Green Building Curmudgeon

Dealing With Cold Weather in Climate Zone 3

Posted on January 20, 2014 by Carl Seville

We had some serious cold weather down here in Georgia recently, and although it didn’t come close to Martin Holladay’s recent experiences in Vermont, the low temperatures were a bit of a shock and caused a lot of problems.

Sticking With Spray Foam for My Renovation

Posted on December 10, 2013 by Carl Seville

Over the past dozen or so years my opinion on spray foam insulation has evolved from being a strong advocate to being slightly skeptical.

I have come to the conclusion that any well-designed new building can be insulated with any properly installed insulation. When it comes to renovations, however, spray foam often has some distinct advantages.

Making Slow Progress on My Renovation

Posted on November 12, 2013 by Carl Seville

After a couple of months of construction, I finally have more to report on my renovation project. It is moving more slowly and is costing more than I had expected, but it is moving along, the quality of work is excellent, and the end is in sight.

I am reminded almost every day why I decided to exit the renovation business – as exciting as it is to see construction progress, the time and energy it takes to make sure everything gets done right and on time exhausts me. This process has also been teaching me some important lessons about patience and right sized homes.

Architect Turned Master Marketer Writes a Book

Posted on September 30, 2013 by Carl Seville

Architect, urbanist, and new media guru Steve Mouzon's latest book, New Media for Designers and Builders, is a how-to manual for business owners who want to use social media and other marketing methods to promote themselves for fun and profit. It is truly a 21st-century book, since it is available in PDF and iPad formats, and since much of the content is published on separate websites accessed through embedded links.

Finally! Starting Construction At My House

Posted on September 2, 2013 by Carl Seville

After paying for two home designs, with one turned down and one approved by the local historic commission, I ultimately decided not to build a new house, mostly for financial reasons. Instead, I am renovating my existing cottage and adding a small office, a storage area, and a screened porch (an excellent feature in the South).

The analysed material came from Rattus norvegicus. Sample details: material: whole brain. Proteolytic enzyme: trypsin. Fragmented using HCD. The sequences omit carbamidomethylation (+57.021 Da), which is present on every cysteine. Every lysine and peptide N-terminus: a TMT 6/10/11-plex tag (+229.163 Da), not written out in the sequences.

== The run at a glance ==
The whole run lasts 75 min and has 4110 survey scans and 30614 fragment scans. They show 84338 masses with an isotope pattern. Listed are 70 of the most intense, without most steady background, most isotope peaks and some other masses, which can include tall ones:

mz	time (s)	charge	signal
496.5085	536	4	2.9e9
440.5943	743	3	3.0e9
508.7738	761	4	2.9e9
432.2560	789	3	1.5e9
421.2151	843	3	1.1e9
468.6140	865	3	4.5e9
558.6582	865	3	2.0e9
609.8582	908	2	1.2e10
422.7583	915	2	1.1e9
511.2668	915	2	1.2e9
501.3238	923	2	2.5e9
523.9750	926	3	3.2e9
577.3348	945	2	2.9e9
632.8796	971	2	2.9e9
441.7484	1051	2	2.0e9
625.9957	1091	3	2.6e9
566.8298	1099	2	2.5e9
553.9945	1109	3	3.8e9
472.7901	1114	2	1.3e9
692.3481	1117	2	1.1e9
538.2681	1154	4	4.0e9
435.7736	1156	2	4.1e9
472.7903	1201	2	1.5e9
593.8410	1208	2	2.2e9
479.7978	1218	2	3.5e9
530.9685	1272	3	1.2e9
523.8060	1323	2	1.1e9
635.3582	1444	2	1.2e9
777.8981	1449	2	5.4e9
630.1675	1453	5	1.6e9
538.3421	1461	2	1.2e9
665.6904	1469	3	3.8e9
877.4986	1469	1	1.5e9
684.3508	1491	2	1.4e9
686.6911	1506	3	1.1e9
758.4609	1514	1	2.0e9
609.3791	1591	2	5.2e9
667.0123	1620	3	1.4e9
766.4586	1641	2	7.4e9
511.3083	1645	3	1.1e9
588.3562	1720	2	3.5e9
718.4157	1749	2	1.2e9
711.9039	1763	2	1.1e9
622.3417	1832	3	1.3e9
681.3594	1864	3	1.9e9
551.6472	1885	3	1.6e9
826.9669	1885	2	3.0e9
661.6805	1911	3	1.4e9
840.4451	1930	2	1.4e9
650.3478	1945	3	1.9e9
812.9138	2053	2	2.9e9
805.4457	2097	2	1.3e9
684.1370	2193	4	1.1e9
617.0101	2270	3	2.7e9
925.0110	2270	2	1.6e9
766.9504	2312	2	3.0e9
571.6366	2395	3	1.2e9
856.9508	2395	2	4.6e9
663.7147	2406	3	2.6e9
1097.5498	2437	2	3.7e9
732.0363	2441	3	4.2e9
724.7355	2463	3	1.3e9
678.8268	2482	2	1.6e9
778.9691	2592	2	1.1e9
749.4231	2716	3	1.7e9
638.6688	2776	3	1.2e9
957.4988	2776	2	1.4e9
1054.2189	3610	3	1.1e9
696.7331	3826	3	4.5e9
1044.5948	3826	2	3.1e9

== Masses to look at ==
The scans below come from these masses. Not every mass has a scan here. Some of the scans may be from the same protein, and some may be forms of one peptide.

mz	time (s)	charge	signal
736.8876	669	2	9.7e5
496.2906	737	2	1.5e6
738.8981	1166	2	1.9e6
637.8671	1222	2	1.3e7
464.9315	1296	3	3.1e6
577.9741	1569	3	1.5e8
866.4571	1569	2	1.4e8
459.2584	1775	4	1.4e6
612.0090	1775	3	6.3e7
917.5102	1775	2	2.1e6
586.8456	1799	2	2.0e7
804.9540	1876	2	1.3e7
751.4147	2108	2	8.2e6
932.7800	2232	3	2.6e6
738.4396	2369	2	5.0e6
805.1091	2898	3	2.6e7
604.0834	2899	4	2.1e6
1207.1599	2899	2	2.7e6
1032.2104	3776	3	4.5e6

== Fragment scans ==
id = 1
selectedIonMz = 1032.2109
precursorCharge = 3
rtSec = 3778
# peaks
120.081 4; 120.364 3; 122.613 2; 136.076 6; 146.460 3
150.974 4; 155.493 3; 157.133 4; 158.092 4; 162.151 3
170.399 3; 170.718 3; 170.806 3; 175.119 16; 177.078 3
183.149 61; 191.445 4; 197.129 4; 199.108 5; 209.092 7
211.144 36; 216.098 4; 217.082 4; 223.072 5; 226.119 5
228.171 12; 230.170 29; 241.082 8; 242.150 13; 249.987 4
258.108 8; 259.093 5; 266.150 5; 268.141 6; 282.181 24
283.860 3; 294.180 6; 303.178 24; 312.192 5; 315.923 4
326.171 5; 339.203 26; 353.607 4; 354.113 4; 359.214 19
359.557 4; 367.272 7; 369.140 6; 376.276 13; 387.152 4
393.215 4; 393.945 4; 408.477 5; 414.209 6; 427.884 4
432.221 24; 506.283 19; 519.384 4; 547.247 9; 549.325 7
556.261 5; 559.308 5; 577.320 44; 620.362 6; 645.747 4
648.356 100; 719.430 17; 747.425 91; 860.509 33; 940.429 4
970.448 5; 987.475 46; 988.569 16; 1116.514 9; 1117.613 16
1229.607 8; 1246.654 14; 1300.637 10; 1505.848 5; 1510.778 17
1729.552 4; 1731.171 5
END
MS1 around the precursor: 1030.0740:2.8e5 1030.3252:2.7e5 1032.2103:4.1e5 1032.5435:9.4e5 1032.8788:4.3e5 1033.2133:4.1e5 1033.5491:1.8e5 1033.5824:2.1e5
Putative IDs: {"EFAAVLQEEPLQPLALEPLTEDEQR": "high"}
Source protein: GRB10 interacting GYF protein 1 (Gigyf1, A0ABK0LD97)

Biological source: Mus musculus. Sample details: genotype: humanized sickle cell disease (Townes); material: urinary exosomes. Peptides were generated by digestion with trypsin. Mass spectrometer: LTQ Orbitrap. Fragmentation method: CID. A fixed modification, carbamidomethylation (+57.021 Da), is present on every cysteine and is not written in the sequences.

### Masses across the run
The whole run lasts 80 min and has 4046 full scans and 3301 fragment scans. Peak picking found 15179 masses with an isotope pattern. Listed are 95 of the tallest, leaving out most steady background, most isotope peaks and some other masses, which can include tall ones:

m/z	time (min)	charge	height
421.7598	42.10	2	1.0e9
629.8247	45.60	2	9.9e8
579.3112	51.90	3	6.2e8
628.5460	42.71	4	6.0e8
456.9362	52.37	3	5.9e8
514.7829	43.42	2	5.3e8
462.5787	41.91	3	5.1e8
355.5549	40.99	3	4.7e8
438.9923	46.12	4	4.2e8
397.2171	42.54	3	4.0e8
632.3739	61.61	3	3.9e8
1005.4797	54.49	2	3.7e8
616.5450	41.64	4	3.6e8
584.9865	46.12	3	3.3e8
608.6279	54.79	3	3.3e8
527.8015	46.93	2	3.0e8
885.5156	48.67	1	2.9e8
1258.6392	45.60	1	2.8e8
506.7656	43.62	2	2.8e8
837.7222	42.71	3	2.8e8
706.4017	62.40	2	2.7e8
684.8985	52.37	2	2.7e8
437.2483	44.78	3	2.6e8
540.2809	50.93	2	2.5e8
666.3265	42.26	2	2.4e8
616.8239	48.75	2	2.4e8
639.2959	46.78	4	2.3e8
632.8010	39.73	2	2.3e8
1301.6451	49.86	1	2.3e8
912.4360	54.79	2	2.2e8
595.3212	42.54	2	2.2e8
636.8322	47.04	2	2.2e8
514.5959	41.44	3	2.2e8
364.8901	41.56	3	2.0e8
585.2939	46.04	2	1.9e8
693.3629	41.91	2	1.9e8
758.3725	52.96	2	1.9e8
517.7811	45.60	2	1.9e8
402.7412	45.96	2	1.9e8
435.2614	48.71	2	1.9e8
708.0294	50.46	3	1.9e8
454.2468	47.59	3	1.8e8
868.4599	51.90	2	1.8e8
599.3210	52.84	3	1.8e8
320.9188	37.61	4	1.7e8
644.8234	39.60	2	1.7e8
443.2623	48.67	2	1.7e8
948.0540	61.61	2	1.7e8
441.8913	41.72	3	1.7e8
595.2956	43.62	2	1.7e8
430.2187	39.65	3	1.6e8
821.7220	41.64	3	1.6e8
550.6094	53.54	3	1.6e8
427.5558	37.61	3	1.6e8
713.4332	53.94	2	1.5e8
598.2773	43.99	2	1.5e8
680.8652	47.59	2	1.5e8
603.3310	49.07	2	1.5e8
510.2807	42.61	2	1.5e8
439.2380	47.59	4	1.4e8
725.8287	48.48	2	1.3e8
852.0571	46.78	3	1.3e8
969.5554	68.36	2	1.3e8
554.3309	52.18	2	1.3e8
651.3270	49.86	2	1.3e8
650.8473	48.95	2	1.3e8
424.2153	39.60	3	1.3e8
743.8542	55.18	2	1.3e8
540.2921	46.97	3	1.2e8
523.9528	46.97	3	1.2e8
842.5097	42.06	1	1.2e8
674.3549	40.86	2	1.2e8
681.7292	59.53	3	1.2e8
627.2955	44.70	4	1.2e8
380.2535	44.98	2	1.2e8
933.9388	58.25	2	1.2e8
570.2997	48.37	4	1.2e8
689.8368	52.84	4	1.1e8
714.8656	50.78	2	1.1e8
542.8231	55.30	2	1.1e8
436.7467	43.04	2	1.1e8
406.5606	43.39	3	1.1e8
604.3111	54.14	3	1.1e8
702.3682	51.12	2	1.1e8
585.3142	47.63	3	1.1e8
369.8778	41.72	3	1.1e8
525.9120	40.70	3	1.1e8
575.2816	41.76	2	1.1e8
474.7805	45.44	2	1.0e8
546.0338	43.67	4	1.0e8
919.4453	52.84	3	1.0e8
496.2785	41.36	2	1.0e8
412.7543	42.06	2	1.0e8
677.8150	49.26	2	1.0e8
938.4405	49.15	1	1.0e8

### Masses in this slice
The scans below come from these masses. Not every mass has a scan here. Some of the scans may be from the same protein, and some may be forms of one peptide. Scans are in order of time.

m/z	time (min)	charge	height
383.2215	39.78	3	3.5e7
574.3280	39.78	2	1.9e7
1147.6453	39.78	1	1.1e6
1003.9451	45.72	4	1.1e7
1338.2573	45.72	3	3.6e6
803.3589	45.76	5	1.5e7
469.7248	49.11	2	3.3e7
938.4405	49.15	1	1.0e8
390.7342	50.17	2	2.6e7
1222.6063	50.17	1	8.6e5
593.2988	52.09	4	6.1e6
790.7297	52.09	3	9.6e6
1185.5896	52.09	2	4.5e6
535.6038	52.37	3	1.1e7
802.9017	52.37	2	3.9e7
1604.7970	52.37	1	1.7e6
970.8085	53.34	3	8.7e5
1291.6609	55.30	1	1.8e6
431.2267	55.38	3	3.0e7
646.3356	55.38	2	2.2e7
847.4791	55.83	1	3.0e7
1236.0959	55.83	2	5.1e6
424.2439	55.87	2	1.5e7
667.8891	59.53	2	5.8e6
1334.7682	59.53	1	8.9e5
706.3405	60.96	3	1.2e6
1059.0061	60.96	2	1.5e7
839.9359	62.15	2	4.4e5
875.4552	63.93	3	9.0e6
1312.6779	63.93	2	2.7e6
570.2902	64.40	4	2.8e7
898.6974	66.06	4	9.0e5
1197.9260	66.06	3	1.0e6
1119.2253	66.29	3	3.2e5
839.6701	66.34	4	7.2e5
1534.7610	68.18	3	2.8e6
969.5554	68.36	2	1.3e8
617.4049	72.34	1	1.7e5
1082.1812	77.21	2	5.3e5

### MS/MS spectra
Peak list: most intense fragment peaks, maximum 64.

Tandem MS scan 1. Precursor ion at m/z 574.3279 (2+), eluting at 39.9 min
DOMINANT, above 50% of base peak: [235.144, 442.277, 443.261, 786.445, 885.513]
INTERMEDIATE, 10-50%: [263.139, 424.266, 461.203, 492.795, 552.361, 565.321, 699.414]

Ceiling Fans Are Evil

Posted on July 16, 2013 by Carl Seville

I can’t count the number of times I have walked past a neighbor’s home and seen the porch ceiling fans running with no one there to appreciate them. All the fans are doing is wasting electricity and contributing a little heat to the outdoor air. I am tempted (although I have never acted on the impulse) to pull the chains and turn the fans off or leave the neighbors a note.

Get Your Own Healthy Green Home for Only $15 Million

Posted on July 8, 2013 by Carl Seville

An article in the New York Times recently featured a company specializing in super-high-end healthy homes. The company, Delos Living, has created something it calls the WELL Building Standard — a standard designed to improve occupants' health through a series of what the company maintains are unique features and technologies.

Loving My Minisplits

Posted on July 2, 2013 by Carl Seville

Last year, still living in my little cottage due to delays and problems attempting to build a new house in my historic district, I finally got tired of the old gravity floor furnace and window air conditioners and decided to spring for a new HVAC(Heating, ventilation, and air conditioning). Collectively, the mechanical systems that heat, ventilate, and cool a building. system. I looked briefly at installing a central ducted system, but I realized that I had really enjoyed the zone control that the window units had afforded me.

Why Single-Family Green Homes Are Slow to Catch On

Posted on June 18, 2013 by Carl Seville

As a counterpoint the the optimism I expressed in my last post about multifamily green buildings, recent discussions with single-family builders leave me feeling less than enthusiastic about the prospects for green single-family housing.

Multifamily Construction is Good News for Green Building

Posted on June 10, 2013 by Carl Seville

Recently, while doing research for a series of articles I am writing for Multifamily Executive Magazine, I ran across some interesting information on the multifamily construction industry and the increasing demand for green certified buildings. Affordable housing, much of which is multifamily, has been leading the way in green building for many years, much of this due to incentives tied to low income housing tax credits (LIHTC) that promote certified projects.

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